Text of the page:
Electronic virtual patients (VPs) are defined as “interactive computer simulations of real-life clinical scenarios for the purpose of medical training, education, or assessment”. Medicine and healthcare face the same problems: a need for interactive scenario based learning that provides alternatives to student-patient contact, which is declining because of the healthcare budget constraints that limit clinical teaching, and the reduction in the time that patients stay in hospital. VPs are now recognised by the medical education community as the best, and maybe the only effective tools for developing clinical reasoning. Such simulations provide students with a reliable and safe environment in which to rehearse and practice physical and communication skills and develop clinical reasoning ability. Students can test their knowledge and skills safely and frequently, whilst at the same time drawing upon learning resources designed to extend their understanding.
The courses in these subjects are largely supported by workplace learning, and in the clinical years these are the ‘clinical attachments’. There are a number of initiatives to support these attachments with virtual patients. Despite persuasive evidence of their effectiveness, virtual patients are not widespread in medical and healthcare curricula. VPs are “time and resource intensive to produce”, which is completely prohibitive to institutions that lack robust e-learning programs. These challenges and others have severely restricted the impact of VP simulation on the undergraduate medical curriculum. Where VPs are produced, development tends to be confined within single institutions, with little evidence of sharing. Those institutions that do prepare VPs have little opportunity to make them for more than one subject area.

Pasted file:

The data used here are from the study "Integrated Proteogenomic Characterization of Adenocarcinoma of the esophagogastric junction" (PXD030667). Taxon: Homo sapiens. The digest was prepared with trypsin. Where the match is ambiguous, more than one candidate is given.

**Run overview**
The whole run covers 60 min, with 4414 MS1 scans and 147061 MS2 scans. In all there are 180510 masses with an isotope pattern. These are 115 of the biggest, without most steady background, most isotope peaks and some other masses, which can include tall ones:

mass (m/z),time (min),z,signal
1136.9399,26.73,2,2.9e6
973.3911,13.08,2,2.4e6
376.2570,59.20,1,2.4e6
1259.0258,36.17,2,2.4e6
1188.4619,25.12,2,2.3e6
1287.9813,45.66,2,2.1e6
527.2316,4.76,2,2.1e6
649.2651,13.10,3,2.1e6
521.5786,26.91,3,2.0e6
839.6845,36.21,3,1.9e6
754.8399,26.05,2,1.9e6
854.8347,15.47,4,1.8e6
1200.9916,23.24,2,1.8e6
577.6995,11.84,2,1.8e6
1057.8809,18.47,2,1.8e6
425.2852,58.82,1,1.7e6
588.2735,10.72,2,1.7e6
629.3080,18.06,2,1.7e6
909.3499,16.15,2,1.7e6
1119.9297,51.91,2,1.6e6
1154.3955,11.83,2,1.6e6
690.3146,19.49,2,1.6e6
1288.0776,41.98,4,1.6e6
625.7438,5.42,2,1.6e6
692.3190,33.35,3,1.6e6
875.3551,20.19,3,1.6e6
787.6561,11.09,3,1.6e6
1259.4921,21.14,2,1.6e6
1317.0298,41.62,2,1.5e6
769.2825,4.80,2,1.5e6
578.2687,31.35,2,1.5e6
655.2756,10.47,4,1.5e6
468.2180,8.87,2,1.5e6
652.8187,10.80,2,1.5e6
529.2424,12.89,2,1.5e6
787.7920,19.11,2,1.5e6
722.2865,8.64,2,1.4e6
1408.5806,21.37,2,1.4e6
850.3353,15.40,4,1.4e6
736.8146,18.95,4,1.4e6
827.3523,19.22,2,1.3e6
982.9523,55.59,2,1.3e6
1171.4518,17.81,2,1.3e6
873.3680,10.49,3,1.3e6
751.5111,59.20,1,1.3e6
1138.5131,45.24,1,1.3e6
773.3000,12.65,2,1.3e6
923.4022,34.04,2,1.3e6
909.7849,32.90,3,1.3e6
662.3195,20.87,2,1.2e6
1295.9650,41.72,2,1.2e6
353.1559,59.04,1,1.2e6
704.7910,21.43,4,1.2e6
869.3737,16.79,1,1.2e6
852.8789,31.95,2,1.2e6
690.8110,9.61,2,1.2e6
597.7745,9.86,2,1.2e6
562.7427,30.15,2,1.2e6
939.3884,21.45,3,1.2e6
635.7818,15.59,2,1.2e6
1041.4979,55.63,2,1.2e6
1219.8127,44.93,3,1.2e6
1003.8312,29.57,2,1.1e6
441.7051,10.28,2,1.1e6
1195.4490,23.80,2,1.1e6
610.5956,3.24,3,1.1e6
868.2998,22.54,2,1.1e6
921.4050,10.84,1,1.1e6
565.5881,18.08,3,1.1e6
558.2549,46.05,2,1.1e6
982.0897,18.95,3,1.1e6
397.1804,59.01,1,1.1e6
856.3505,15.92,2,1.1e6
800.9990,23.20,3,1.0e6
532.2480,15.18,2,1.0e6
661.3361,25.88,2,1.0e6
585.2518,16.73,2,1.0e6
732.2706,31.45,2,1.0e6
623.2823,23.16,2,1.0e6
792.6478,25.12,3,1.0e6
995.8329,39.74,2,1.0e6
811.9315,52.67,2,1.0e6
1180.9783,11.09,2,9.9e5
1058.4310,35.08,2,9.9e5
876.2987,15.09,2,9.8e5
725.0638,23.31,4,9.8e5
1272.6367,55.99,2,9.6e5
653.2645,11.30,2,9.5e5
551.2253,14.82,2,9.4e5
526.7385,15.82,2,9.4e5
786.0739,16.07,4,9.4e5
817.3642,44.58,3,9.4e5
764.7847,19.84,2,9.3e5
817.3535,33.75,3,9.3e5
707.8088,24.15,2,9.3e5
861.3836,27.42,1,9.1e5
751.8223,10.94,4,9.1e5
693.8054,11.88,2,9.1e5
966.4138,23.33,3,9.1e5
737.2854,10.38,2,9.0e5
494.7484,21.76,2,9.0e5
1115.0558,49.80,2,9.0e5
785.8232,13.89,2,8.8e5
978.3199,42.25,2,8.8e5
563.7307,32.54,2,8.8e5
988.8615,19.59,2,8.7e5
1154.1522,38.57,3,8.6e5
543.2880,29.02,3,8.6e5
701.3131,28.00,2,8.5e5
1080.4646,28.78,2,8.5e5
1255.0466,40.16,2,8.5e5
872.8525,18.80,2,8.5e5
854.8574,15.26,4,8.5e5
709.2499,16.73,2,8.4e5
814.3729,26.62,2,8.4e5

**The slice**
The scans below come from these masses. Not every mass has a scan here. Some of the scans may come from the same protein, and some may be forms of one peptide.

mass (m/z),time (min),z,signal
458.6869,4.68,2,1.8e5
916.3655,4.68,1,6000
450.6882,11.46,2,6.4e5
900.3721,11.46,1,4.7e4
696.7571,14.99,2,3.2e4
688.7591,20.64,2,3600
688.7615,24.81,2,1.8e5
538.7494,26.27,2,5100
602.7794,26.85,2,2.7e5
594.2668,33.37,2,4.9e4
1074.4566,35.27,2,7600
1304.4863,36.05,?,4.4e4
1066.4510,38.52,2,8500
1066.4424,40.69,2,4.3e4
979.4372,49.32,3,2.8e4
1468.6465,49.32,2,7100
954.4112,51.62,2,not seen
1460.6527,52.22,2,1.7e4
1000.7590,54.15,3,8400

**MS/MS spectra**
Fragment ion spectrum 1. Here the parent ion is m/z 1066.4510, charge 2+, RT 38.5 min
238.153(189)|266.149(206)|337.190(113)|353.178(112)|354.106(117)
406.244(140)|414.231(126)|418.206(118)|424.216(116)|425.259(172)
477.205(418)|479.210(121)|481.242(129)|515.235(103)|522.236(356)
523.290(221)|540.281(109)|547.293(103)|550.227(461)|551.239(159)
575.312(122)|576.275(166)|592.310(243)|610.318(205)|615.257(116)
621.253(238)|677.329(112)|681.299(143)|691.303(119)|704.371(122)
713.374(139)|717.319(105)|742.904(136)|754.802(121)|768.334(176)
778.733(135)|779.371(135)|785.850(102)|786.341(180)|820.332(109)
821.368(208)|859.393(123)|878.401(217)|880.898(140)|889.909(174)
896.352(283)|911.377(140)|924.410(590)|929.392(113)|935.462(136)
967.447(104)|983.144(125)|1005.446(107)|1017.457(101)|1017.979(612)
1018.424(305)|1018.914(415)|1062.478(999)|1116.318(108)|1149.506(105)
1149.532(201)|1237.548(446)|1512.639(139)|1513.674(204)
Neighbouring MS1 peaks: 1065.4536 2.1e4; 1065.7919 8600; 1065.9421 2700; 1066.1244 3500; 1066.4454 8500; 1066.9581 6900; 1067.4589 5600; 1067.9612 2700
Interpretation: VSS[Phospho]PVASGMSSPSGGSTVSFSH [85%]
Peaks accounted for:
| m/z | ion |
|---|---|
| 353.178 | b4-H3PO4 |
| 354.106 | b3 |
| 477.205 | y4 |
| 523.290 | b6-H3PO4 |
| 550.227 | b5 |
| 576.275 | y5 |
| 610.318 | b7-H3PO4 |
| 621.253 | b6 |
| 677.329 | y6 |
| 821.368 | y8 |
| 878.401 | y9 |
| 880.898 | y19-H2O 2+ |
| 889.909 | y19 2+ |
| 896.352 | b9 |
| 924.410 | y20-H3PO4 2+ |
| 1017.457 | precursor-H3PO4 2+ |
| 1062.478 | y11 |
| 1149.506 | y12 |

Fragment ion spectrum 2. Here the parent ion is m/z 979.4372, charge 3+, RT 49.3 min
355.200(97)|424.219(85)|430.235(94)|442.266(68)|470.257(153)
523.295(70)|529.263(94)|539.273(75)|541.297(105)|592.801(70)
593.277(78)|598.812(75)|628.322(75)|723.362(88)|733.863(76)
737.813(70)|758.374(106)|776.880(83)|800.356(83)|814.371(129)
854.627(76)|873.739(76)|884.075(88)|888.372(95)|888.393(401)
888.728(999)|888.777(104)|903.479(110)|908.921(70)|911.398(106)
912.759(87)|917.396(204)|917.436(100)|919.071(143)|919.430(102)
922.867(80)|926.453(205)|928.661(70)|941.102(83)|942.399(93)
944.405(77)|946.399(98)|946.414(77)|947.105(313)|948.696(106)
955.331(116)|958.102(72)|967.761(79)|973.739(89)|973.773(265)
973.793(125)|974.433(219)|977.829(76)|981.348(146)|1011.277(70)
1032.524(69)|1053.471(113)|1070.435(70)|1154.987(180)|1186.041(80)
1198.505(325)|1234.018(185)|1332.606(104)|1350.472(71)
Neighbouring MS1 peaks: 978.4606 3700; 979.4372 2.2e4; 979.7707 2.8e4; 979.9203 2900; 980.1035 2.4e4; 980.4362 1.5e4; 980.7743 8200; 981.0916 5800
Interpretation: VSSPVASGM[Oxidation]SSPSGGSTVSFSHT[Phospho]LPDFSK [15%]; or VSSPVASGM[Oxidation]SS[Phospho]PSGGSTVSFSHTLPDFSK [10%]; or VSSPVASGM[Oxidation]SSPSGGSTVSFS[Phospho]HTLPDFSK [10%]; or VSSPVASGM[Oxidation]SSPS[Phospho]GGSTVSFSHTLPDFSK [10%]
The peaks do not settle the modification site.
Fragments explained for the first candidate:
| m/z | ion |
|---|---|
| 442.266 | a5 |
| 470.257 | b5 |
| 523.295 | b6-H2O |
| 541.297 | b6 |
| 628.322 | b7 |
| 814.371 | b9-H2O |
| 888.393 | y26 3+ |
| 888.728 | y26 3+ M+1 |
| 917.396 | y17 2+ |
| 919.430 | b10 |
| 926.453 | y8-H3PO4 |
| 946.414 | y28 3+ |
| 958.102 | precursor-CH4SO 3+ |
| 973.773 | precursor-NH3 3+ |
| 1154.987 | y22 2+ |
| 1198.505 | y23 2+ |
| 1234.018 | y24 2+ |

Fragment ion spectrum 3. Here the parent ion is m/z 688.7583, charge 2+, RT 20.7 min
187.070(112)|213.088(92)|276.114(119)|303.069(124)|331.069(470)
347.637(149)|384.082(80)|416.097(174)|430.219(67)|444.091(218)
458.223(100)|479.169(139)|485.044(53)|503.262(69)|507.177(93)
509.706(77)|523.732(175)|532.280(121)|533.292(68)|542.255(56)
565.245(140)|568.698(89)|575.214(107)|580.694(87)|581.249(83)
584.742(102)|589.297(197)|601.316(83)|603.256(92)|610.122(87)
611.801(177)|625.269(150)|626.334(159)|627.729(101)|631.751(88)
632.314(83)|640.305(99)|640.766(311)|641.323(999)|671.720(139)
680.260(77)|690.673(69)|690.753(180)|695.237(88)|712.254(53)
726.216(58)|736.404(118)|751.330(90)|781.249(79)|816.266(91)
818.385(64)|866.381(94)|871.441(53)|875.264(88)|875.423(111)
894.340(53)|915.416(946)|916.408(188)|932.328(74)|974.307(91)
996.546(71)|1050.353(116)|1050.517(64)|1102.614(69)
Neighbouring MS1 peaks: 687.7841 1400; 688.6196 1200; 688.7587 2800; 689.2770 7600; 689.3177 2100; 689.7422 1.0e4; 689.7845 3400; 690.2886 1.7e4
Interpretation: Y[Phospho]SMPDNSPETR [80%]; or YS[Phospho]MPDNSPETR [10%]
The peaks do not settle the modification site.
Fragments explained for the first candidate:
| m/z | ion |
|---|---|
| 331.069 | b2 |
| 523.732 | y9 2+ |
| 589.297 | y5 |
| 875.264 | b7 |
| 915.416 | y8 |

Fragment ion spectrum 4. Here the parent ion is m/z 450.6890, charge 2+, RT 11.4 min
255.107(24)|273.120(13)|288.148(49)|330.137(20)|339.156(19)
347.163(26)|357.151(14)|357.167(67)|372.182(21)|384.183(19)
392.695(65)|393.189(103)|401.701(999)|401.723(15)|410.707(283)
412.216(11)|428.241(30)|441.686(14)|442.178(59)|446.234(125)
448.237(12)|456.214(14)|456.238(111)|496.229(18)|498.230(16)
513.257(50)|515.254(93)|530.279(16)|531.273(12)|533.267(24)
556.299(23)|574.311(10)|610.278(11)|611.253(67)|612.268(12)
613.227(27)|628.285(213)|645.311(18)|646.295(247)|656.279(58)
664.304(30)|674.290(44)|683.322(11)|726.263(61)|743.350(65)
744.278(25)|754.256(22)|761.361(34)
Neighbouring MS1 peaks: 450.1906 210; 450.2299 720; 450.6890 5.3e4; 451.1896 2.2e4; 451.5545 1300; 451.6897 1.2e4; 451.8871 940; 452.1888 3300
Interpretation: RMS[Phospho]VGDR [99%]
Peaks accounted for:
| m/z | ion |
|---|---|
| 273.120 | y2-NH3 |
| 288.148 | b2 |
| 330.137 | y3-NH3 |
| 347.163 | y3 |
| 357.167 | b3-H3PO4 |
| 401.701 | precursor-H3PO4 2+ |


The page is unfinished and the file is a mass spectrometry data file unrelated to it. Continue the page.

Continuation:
For examples of virtual patients, please visit www.virtualpatients.eu